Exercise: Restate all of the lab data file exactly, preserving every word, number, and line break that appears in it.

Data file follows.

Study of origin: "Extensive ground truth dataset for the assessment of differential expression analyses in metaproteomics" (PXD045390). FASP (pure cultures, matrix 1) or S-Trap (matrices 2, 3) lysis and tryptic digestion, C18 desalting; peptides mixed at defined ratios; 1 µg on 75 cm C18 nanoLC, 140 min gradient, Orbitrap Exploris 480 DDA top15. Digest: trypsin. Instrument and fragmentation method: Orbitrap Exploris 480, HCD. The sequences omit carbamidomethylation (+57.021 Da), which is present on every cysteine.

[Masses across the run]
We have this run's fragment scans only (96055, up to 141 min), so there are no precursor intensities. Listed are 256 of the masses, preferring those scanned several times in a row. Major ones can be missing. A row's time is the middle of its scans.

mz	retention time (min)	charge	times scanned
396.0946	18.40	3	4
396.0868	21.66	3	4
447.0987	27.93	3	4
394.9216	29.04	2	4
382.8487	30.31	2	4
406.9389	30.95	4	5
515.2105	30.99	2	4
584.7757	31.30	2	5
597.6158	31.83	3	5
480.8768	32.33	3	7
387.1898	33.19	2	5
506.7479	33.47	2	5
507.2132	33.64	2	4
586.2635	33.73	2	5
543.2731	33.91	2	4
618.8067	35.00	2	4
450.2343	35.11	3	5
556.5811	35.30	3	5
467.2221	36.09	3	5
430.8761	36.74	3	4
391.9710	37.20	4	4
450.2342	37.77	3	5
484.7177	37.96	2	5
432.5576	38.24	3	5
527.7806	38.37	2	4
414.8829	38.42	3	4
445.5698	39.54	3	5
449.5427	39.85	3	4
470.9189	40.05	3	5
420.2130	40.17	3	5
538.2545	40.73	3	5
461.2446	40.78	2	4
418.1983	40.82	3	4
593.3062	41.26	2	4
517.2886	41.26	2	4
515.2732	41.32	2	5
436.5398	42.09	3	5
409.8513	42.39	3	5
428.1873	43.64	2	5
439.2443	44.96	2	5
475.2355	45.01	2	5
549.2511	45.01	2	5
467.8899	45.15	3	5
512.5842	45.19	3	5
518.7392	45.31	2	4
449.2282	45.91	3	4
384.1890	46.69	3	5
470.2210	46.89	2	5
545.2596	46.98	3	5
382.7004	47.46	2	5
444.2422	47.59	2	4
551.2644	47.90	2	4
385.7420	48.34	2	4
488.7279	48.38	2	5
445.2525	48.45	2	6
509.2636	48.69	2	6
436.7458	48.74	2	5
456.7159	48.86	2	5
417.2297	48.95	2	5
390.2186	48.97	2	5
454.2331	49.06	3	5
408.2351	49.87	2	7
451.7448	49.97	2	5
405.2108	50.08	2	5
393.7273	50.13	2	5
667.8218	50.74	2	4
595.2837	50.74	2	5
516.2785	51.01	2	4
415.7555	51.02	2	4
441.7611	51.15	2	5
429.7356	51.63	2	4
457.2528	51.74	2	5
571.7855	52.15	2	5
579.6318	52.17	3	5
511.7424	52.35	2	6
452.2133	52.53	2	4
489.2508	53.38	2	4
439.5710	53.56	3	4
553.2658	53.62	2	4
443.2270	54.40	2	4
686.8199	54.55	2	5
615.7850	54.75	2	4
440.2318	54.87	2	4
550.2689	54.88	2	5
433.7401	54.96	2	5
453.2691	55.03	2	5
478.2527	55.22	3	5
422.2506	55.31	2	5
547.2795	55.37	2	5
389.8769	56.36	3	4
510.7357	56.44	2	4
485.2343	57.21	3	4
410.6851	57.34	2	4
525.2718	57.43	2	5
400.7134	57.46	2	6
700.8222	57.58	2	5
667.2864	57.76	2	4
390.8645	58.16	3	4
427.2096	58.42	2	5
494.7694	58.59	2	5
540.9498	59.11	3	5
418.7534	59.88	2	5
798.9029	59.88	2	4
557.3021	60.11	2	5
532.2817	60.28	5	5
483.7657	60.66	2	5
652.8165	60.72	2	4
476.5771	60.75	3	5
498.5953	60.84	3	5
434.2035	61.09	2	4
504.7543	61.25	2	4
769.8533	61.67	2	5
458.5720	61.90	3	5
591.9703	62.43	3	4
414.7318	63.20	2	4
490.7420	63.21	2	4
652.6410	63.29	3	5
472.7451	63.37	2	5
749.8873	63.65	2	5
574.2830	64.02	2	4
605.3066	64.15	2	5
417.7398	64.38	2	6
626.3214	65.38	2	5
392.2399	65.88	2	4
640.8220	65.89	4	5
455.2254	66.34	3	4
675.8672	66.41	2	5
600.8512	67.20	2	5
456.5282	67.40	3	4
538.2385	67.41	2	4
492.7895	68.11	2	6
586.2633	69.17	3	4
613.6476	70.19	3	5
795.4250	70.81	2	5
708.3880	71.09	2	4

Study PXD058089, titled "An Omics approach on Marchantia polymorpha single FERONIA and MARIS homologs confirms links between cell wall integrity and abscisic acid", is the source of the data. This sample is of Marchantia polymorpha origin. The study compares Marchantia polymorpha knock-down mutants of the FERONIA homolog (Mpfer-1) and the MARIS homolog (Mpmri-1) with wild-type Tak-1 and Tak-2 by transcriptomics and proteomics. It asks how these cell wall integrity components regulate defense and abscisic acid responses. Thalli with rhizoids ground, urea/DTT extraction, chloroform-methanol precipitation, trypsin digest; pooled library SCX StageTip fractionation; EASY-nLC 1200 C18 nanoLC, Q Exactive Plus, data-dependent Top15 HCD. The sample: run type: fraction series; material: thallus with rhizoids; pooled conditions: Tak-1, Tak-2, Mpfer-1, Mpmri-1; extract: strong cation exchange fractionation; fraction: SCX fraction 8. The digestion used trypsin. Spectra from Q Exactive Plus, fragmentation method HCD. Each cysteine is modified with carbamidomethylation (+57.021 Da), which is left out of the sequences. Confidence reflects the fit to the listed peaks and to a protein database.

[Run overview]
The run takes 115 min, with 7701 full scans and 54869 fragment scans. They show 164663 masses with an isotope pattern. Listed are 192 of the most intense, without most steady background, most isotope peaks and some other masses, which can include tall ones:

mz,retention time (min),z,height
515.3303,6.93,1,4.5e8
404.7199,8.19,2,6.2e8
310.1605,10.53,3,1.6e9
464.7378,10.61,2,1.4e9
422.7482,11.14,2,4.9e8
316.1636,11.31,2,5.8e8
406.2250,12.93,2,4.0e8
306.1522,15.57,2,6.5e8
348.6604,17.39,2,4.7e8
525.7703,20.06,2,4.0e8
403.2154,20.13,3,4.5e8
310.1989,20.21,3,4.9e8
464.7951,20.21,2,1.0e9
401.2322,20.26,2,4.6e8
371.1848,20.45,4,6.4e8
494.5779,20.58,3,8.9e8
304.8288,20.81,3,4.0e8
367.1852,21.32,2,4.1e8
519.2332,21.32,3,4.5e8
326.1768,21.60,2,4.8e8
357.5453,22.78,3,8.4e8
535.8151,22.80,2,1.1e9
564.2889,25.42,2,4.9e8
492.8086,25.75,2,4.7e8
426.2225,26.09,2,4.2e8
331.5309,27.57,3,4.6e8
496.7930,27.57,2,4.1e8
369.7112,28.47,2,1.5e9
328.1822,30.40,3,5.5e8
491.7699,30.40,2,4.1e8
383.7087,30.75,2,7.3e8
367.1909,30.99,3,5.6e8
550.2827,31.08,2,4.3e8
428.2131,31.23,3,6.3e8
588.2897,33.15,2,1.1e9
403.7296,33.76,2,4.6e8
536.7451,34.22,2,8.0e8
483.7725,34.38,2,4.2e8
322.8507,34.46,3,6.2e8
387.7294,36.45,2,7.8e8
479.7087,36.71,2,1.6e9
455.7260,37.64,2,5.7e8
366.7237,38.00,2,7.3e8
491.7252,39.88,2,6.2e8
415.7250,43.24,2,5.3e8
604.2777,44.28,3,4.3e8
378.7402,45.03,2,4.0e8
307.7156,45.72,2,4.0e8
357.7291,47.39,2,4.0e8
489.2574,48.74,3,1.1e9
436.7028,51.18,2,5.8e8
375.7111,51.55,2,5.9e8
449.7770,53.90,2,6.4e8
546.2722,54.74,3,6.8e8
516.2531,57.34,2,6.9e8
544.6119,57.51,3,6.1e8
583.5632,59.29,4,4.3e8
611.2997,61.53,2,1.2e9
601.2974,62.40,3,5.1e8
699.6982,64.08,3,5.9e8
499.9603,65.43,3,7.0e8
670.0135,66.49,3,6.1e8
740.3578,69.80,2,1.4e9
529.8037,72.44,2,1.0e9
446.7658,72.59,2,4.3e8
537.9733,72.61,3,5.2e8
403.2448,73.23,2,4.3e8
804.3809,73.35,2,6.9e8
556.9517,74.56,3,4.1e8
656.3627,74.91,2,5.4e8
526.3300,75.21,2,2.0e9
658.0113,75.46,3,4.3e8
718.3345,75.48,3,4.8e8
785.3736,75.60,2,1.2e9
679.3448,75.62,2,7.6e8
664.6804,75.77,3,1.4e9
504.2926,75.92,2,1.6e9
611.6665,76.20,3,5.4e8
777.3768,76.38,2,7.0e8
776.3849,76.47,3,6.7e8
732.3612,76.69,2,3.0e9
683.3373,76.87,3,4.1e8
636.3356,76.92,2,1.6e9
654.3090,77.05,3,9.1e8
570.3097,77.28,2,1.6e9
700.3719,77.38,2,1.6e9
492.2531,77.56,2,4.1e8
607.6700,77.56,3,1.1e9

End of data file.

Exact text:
Study of origin: "Extensive ground truth dataset for the assessment of differential expression analyses in metaproteomics" (PXD045390). FASP (pure cultures, matrix 1) or S-Trap (matrices 2, 3) lysis and tryptic digestion, C18 desalting; peptides mixed at defined ratios; 1 µg on 75 cm C18 nanoLC, 140 min gradient, Orbitrap Exploris 480 DDA top15. Digest: trypsin. Instrument and fragmentation method: Orbitrap Exploris 480, HCD. The sequences omit carbamidomethylation (+57.021 Da), which is present on every cysteine.

[Masses across the run]
We have this run's fragment scans only (96055, up to 141 min), so there are no precursor intensities. Listed are 256 of the masses, preferring those scanned several times in a row. Major ones can be missing. A row's time is the middle of its scans.

mz	retention time (min)	charge	times scanned
396.0946	18.40	3	4
396.0868	21.66	3	4
447.0987	27.93	3	4
394.9216	29.04	2	4
382.8487	30.31	2	4
406.9389	30.95	4	5
515.2105	30.99	2	4
584.7757	31.30	2	5
597.6158	31.83	3	5
480.8768	32.33	3	7
387.1898	33.19	2	5
506.7479	33.47	2	5
507.2132	33.64	2	4
586.2635	33.73	2	5
543.2731	33.91	2	4
618.8067	35.00	2	4
450.2343	35.11	3	5
556.5811	35.30	3	5
467.2221	36.09	3	5
430.8761	36.74	3	4
391.9710	37.20	4	4
450.2342	37.77	3	5
484.7177	37.96	2	5
432.5576	38.24	3	5
527.7806	38.37	2	4
414.8829	38.42	3	4
445.5698	39.54	3	5
449.5427	39.85	3	4
470.9189	40.05	3	5
420.2130	40.17	3	5
538.2545	40.73	3	5
461.2446	40.78	2	4
418.1983	40.82	3	4
593.3062	41.26	2	4
517.2886	41.26	2	4
515.2732	41.32	2	5
436.5398	42.09	3	5
409.8513	42.39	3	5
428.1873	43.64	2	5
439.2443	44.96	2	5
475.2355	45.01	2	5
549.2511	45.01	2	5
467.8899	45.15	3	5
512.5842	45.19	3	5
518.7392	45.31	2	4
449.2282	45.91	3	4
384.1890	46.69	3	5
470.2210	46.89	2	5
545.2596	46.98	3	5
382.7004	47.46	2	5
444.2422	47.59	2	4
551.2644	47.90	2	4
385.7420	48.34	2	4
488.7279	48.38	2	5
445.2525	48.45	2	6
509.2636	48.69	2	6
436.7458	48.74	2	5
456.7159	48.86	2	5
417.2297	48.95	2	5
390.2186	48.97	2	5
454.2331	49.06	3	5
408.2351	49.87	2	7
451.7448	49.97	2	5
405.2108	50.08	2	5
393.7273	50.13	2	5
667.8218	50.74	2	4
595.2837	50.74	2	5
516.2785	51.01	2	4
415.7555	51.02	2	4
441.7611	51.15	2	5
429.7356	51.63	2	4
457.2528	51.74	2	5
571.7855	52.15	2	5
579.6318	52.17	3	5
511.7424	52.35	2	6
452.2133	52.53	2	4
489.2508	53.38	2	4
439.5710	53.56	3	4
553.2658	53.62	2	4
443.2270	54.40	2	4
686.8199	54.55	2	5
615.7850	54.75	2	4
440.2318	54.87	2	4
550.2689	54.88	2	5
433.7401	54.96	2	5
453.2691	55.03	2	5
478.2527	55.22	3	5
422.2506	55.31	2	5
547.2795	55.37	2	5
389.8769	56.36	3	4
510.7357	56.44	2	4
485.2343	57.21	3	4
410.6851	57.34	2	4
525.2718	57.43	2	5
400.7134	57.46	2	6
700.8222	57.58	2	5
667.2864	57.76	2	4
390.8645	58.16	3	4
427.2096	58.42	2	5
494.7694	58.59	2	5
540.9498	59.11	3	5
418.7534	59.88	2	5
798.9029	59.88	2	4
557.3021	60.11	2	5
532.2817	60.28	5	5
483.7657	60.66	2	5
652.8165	60.72	2	4
476.5771	60.75	3	5
498.5953	60.84	3	5
434.2035	61.09	2	4
504.7543	61.25	2	4
769.8533	61.67	2	5
458.5720	61.90	3	5
591.9703	62.43	3	4
414.7318	63.20	2	4
490.7420	63.21	2	4
652.6410	63.29	3	5
472.7451	63.37	2	5
749.8873	63.65	2	5
574.2830	64.02	2	4
605.3066	64.15	2	5
417.7398	64.38	2	6
626.3214	65.38	2	5
392.2399	65.88	2	4
640.8220	65.89	4	5
455.2254	66.34	3	4
675.8672	66.41	2	5
600.8512	67.20	2	5
456.5282	67.40	3	4
538.2385	67.41	2	4
492.7895	68.11	2	6
586.2633	69.17	3	4
613.6476	70.19	3	5
795.4250	70.81	2	5
708.3880	71.09	2	4

Study PXD058089, titled "An Omics approach on Marchantia polymorpha single FERONIA and MARIS homologs confirms links between cell wall integrity and abscisic acid", is the source of the data. This sample is of Marchantia polymorpha origin. The study compares Marchantia polymorpha knock-down mutants of the FERONIA homolog (Mpfer-1) and the MARIS homolog (Mpmri-1) with wild-type Tak-1 and Tak-2 by transcriptomics and proteomics. It asks how these cell wall integrity components regulate defense and abscisic acid responses. Thalli with rhizoids ground, urea/DTT extraction, chloroform-methanol precipitation, trypsin digest; pooled library SCX StageTip fractionation; EASY-nLC 1200 C18 nanoLC, Q Exactive Plus, data-dependent Top15 HCD. The sample: run type: fraction series; material: thallus with rhizoids; pooled conditions: Tak-1, Tak-2, Mpfer-1, Mpmri-1; extract: strong cation exchange fractionation; fraction: SCX fraction 8. The digestion used trypsin. Spectra from Q Exactive Plus, fragmentation method HCD. Each cysteine is modified with carbamidomethylation (+57.021 Da), which is left out of the sequences. Confidence reflects the fit to the listed peaks and to a protein database.

[Run overview]
The run takes 115 min, with 7701 full scans and 54869 fragment scans. They show 164663 masses with an isotope pattern. Listed are 192 of the most intense, without most steady background, most isotope peaks and some other masses, which can include tall ones:

mz,retention time (min),z,height
515.3303,6.93,1,4.5e8
404.7199,8.19,2,6.2e8
310.1605,10.53,3,1.6e9
464.7378,10.61,2,1.4e9
422.7482,11.14,2,4.9e8
316.1636,11.31,2,5.8e8
406.2250,12.93,2,4.0e8
306.1522,15.57,2,6.5e8
348.6604,17.39,2,4.7e8
525.7703,20.06,2,4.0e8
403.2154,20.13,3,4.5e8
310.1989,20.21,3,4.9e8
464.7951,20.21,2,1.0e9
401.2322,20.26,2,4.6e8
371.1848,20.45,4,6.4e8
494.5779,20.58,3,8.9e8
304.8288,20.81,3,4.0e8
367.1852,21.32,2,4.1e8
519.2332,21.32,3,4.5e8
326.1768,21.60,2,4.8e8
357.5453,22.78,3,8.4e8
535.8151,22.80,2,1.1e9
564.2889,25.42,2,4.9e8
492.8086,25.75,2,4.7e8
426.2225,26.09,2,4.2e8
331.5309,27.57,3,4.6e8
496.7930,27.57,2,4.1e8
369.7112,28.47,2,1.5e9
328.1822,30.40,3,5.5e8
491.7699,30.40,2,4.1e8
383.7087,30.75,2,7.3e8
367.1909,30.99,3,5.6e8
550.2827,31.08,2,4.3e8
428.2131,31.23,3,6.3e8
588.2897,33.15,2,1.1e9
403.7296,33.76,2,4.6e8
536.7451,34.22,2,8.0e8
483.7725,34.38,2,4.2e8
322.8507,34.46,3,6.2e8
387.7294,36.45,2,7.8e8
479.7087,36.71,2,1.6e9
455.7260,37.64,2,5.7e8
366.7237,38.00,2,7.3e8
491.7252,39.88,2,6.2e8
415.7250,43.24,2,5.3e8
604.2777,44.28,3,4.3e8
378.7402,45.03,2,4.0e8
307.7156,45.72,2,4.0e8
357.7291,47.39,2,4.0e8
489.2574,48.74,3,1.1e9
436.7028,51.18,2,5.8e8
375.7111,51.55,2,5.9e8
449.7770,53.90,2,6.4e8
546.2722,54.74,3,6.8e8
516.2531,57.34,2,6.9e8
544.6119,57.51,3,6.1e8
583.5632,59.29,4,4.3e8
611.2997,61.53,2,1.2e9
601.2974,62.40,3,5.1e8
699.6982,64.08,3,5.9e8
499.9603,65.43,3,7.0e8
670.0135,66.49,3,6.1e8
740.3578,69.80,2,1.4e9
529.8037,72.44,2,1.0e9
446.7658,72.59,2,4.3e8
537.9733,72.61,3,5.2e8
403.2448,73.23,2,4.3e8
804.3809,73.35,2,6.9e8
556.9517,74.56,3,4.1e8
656.3627,74.91,2,5.4e8
526.3300,75.21,2,2.0e9
658.0113,75.46,3,4.3e8
718.3345,75.48,3,4.8e8
785.3736,75.60,2,1.2e9
679.3448,75.62,2,7.6e8
664.6804,75.77,3,1.4e9
504.2926,75.92,2,1.6e9
611.6665,76.20,3,5.4e8
777.3768,76.38,2,7.0e8
776.3849,76.47,3,6.7e8
732.3612,76.69,2,3.0e9
683.3373,76.87,3,4.1e8
636.3356,76.92,2,1.6e9
654.3090,77.05,3,9.1e8
570.3097,77.28,2,1.6e9
700.3719,77.38,2,1.6e9
492.2531,77.56,2,4.1e8
607.6700,77.56,3,1.1e9